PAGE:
12 Songs, 49 Minutes


Mastered for iTunes


Mastered for iTunes

Ratings and Reviews

5.0 out of 5
6 Ratings
6 Ratings
Xam'le Kuiz

Man of God

The young vibrant troubadour has come of age. Neil reveals his immense musical depth through age and song selection for this album. I grew up with his music and I’m happy to say that now I’m growing old with it as well.

About Neil Diamond

When you consider Neil Diamond’s legacy, you have to specify which Neil Diamond you’re talking about: The professional songwriter who’s penned standards for countless artists? The exemplar of ultra-personal singer/songwriter fare? The glitzy entertainer behind anthems like “Cracklin’ Rosie” and “America”? Born in 1941 and raised in Brooklyn by Jewish immigrant parents who ran a clothing shop, Diamond first made his name as a Brill Building tunesmith (alongside folks like Carole King and Gerry Goffin), providing The Monkees with a jangle-pop gem worthy of their Fab Four forebears: 1966’s “I’m a Believer.” At the same time, his own solo albums teemed with soulful sing-alongs that proved adaptable to any genre: “Kentucky Woman” got rocked up into a breakthrough hit for Deep Purple, while UB40 famously gave “Red Red Wine” a reggae makeover in 1983. (And, of course, there’s not a karaoke bar in the world that hasn’t worn out its backing track of “Sweet Caroline.”) But Diamond’s swinging-’60s pop was undercut by disarming ruminations on loneliness, like “Solitary Man.” And in the ’70s, he reinvented himself as a denim-suited Sinatra on the lavish live set Hot August Night, while ascending to adult-contemporary sainthood with the strings-sweetened Streisand duet “You Don’t Bring Me Flowers.” But a pair of intimate, Rick Rubin-produced albums in the mid-’00s remind us that behind the big-stage spectacle is an artist who’s always seeking to communicate heartfelt emotions in the simplest terms.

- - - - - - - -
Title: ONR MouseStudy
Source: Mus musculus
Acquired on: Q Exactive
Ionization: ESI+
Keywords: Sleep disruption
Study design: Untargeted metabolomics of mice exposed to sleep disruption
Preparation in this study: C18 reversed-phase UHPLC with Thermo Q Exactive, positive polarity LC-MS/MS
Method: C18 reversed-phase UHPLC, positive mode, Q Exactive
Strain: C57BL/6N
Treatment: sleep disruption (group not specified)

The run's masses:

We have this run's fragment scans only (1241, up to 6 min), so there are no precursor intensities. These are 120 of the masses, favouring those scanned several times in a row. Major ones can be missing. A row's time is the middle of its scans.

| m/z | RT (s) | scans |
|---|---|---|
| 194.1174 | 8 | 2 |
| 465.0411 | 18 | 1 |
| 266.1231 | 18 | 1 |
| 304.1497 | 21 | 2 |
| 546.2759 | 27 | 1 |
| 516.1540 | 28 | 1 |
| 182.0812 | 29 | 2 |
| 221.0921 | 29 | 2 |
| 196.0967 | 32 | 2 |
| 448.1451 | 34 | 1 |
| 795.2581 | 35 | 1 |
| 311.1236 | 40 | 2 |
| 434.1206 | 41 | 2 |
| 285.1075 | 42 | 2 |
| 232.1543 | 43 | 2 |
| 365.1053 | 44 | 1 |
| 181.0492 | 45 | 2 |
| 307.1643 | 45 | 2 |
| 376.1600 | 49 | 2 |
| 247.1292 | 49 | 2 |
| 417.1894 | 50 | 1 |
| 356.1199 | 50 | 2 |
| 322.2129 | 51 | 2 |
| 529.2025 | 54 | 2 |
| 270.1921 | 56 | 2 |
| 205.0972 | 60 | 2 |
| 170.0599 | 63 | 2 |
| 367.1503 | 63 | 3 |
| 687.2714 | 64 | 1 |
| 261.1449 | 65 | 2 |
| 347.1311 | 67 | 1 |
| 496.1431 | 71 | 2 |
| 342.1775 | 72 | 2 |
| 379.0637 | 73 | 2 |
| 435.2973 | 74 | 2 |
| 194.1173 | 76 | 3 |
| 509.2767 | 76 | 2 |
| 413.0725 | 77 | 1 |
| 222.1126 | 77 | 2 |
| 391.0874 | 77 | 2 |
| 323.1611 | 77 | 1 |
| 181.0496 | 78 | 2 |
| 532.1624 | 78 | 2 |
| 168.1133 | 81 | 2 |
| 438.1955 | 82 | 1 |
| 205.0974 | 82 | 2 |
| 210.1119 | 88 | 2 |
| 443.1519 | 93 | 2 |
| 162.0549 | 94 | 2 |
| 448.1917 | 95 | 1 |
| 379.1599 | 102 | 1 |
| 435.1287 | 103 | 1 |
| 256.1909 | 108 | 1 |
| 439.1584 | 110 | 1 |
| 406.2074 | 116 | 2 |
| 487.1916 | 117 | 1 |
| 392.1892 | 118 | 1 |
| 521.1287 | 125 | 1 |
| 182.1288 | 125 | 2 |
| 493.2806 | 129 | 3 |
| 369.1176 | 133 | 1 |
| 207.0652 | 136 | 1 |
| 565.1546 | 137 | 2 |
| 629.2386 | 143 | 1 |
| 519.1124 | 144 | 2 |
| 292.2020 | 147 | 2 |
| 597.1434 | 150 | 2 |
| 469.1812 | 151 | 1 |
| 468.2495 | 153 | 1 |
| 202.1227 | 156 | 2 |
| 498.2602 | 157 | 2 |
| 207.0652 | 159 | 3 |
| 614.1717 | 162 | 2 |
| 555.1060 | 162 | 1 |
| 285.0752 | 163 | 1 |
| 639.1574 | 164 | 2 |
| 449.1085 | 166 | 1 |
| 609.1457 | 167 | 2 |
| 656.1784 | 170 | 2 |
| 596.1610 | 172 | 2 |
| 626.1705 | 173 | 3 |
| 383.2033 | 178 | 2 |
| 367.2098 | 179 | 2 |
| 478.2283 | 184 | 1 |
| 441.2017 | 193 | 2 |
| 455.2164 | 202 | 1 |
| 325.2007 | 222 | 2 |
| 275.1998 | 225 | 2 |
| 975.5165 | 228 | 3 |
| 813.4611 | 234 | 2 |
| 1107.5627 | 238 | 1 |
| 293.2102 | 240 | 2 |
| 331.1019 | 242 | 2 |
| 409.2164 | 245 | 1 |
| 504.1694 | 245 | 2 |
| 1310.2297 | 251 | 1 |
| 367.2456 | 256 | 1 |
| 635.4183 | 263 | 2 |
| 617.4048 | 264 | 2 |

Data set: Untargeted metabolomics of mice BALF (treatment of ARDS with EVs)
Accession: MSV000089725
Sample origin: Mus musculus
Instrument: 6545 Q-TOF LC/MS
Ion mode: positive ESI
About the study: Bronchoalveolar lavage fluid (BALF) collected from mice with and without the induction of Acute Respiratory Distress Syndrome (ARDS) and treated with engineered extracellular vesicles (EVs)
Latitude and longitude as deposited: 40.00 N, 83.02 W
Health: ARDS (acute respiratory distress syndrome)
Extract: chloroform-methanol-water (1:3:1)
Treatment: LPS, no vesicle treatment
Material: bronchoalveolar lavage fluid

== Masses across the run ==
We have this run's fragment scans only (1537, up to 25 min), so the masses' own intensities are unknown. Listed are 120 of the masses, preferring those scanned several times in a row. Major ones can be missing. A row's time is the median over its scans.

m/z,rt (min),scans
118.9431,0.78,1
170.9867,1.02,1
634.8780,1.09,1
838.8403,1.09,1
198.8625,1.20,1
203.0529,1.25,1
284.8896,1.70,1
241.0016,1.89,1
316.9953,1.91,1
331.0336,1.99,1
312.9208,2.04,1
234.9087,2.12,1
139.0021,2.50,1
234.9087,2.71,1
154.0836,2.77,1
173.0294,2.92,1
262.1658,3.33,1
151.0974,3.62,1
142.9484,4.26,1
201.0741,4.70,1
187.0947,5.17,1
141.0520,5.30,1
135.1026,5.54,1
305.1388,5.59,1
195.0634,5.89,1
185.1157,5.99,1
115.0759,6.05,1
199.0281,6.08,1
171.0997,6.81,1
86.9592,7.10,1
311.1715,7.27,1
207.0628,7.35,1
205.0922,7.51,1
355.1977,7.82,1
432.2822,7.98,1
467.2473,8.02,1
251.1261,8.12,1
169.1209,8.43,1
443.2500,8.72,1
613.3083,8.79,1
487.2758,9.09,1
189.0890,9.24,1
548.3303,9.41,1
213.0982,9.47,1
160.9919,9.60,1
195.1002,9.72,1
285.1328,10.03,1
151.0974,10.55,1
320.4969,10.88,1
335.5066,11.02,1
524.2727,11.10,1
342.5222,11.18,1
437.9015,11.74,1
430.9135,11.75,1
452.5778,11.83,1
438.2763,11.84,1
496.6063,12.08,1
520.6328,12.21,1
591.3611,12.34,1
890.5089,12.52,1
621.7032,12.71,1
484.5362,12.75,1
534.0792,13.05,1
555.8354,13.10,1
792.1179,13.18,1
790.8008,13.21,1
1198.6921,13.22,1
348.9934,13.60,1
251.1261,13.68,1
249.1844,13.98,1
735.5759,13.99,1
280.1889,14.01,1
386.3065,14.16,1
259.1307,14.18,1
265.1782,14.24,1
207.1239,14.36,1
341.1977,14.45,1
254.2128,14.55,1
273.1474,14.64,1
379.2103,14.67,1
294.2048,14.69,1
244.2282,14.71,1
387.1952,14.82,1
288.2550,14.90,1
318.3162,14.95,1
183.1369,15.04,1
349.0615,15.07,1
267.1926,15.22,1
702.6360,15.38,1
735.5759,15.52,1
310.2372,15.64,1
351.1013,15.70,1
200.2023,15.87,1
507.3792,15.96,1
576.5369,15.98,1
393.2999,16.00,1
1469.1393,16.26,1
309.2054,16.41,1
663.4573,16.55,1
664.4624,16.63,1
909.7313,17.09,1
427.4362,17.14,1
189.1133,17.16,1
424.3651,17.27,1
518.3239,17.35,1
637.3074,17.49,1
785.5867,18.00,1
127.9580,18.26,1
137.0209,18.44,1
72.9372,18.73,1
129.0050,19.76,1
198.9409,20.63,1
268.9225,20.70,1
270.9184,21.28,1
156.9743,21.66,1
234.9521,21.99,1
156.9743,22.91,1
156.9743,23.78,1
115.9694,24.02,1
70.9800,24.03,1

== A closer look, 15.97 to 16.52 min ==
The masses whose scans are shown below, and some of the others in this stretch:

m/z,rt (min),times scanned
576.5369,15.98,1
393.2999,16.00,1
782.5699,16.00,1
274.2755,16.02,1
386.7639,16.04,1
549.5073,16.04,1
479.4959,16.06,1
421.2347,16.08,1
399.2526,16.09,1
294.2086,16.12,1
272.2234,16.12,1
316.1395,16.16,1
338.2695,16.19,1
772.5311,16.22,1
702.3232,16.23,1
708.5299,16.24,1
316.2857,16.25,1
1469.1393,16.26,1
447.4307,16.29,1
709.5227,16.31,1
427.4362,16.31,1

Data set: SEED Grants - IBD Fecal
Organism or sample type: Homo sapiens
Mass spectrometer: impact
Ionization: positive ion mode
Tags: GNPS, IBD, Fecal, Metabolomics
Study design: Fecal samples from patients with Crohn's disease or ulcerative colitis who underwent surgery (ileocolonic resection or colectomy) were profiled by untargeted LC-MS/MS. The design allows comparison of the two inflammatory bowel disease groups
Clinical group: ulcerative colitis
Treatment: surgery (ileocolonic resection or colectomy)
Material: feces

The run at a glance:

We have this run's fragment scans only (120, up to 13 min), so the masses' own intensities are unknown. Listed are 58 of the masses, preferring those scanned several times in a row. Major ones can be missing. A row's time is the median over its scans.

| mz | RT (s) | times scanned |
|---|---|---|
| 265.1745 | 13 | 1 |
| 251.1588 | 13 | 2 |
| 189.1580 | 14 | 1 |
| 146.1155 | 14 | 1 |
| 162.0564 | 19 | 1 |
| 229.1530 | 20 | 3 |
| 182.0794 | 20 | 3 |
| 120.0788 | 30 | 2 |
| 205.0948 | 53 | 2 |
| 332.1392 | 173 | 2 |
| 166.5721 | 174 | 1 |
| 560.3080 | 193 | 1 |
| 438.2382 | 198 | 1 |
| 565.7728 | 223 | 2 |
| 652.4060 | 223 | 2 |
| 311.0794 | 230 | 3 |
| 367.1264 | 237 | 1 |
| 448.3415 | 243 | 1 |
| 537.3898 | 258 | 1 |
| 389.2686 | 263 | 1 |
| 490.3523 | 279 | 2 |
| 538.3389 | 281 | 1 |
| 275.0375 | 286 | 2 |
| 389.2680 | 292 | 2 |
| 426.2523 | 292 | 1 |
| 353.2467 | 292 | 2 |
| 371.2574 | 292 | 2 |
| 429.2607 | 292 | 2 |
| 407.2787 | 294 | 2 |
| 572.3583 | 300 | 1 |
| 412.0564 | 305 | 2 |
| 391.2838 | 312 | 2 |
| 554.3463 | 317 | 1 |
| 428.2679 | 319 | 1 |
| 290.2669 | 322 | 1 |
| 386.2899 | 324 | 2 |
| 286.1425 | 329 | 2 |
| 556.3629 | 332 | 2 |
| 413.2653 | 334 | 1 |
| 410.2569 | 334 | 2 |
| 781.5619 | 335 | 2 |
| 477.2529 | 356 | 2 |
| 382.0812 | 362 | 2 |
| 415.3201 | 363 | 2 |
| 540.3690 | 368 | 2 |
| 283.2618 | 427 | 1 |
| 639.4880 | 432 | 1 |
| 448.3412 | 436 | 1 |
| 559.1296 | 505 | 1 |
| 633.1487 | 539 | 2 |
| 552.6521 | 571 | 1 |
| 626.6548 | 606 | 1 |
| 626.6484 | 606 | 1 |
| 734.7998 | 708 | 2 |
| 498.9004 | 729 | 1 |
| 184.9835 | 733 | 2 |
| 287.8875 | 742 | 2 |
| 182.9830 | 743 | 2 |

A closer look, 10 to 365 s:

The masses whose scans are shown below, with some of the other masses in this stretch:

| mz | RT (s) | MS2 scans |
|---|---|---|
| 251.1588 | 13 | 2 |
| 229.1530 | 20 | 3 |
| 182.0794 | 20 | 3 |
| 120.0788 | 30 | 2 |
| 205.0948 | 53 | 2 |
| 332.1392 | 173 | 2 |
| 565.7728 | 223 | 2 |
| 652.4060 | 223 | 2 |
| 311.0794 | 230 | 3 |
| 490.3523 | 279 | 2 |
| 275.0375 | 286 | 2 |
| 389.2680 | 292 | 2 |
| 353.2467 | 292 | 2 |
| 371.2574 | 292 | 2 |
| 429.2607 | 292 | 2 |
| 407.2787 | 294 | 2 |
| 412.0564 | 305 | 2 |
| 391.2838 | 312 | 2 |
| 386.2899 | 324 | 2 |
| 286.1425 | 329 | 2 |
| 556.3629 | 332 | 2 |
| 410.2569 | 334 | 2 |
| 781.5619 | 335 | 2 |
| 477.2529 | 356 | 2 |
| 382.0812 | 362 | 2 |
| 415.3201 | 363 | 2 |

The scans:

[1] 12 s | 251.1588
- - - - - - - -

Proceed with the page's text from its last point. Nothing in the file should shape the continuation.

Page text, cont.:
New York, NY [Brooklyn]
January 24, 1941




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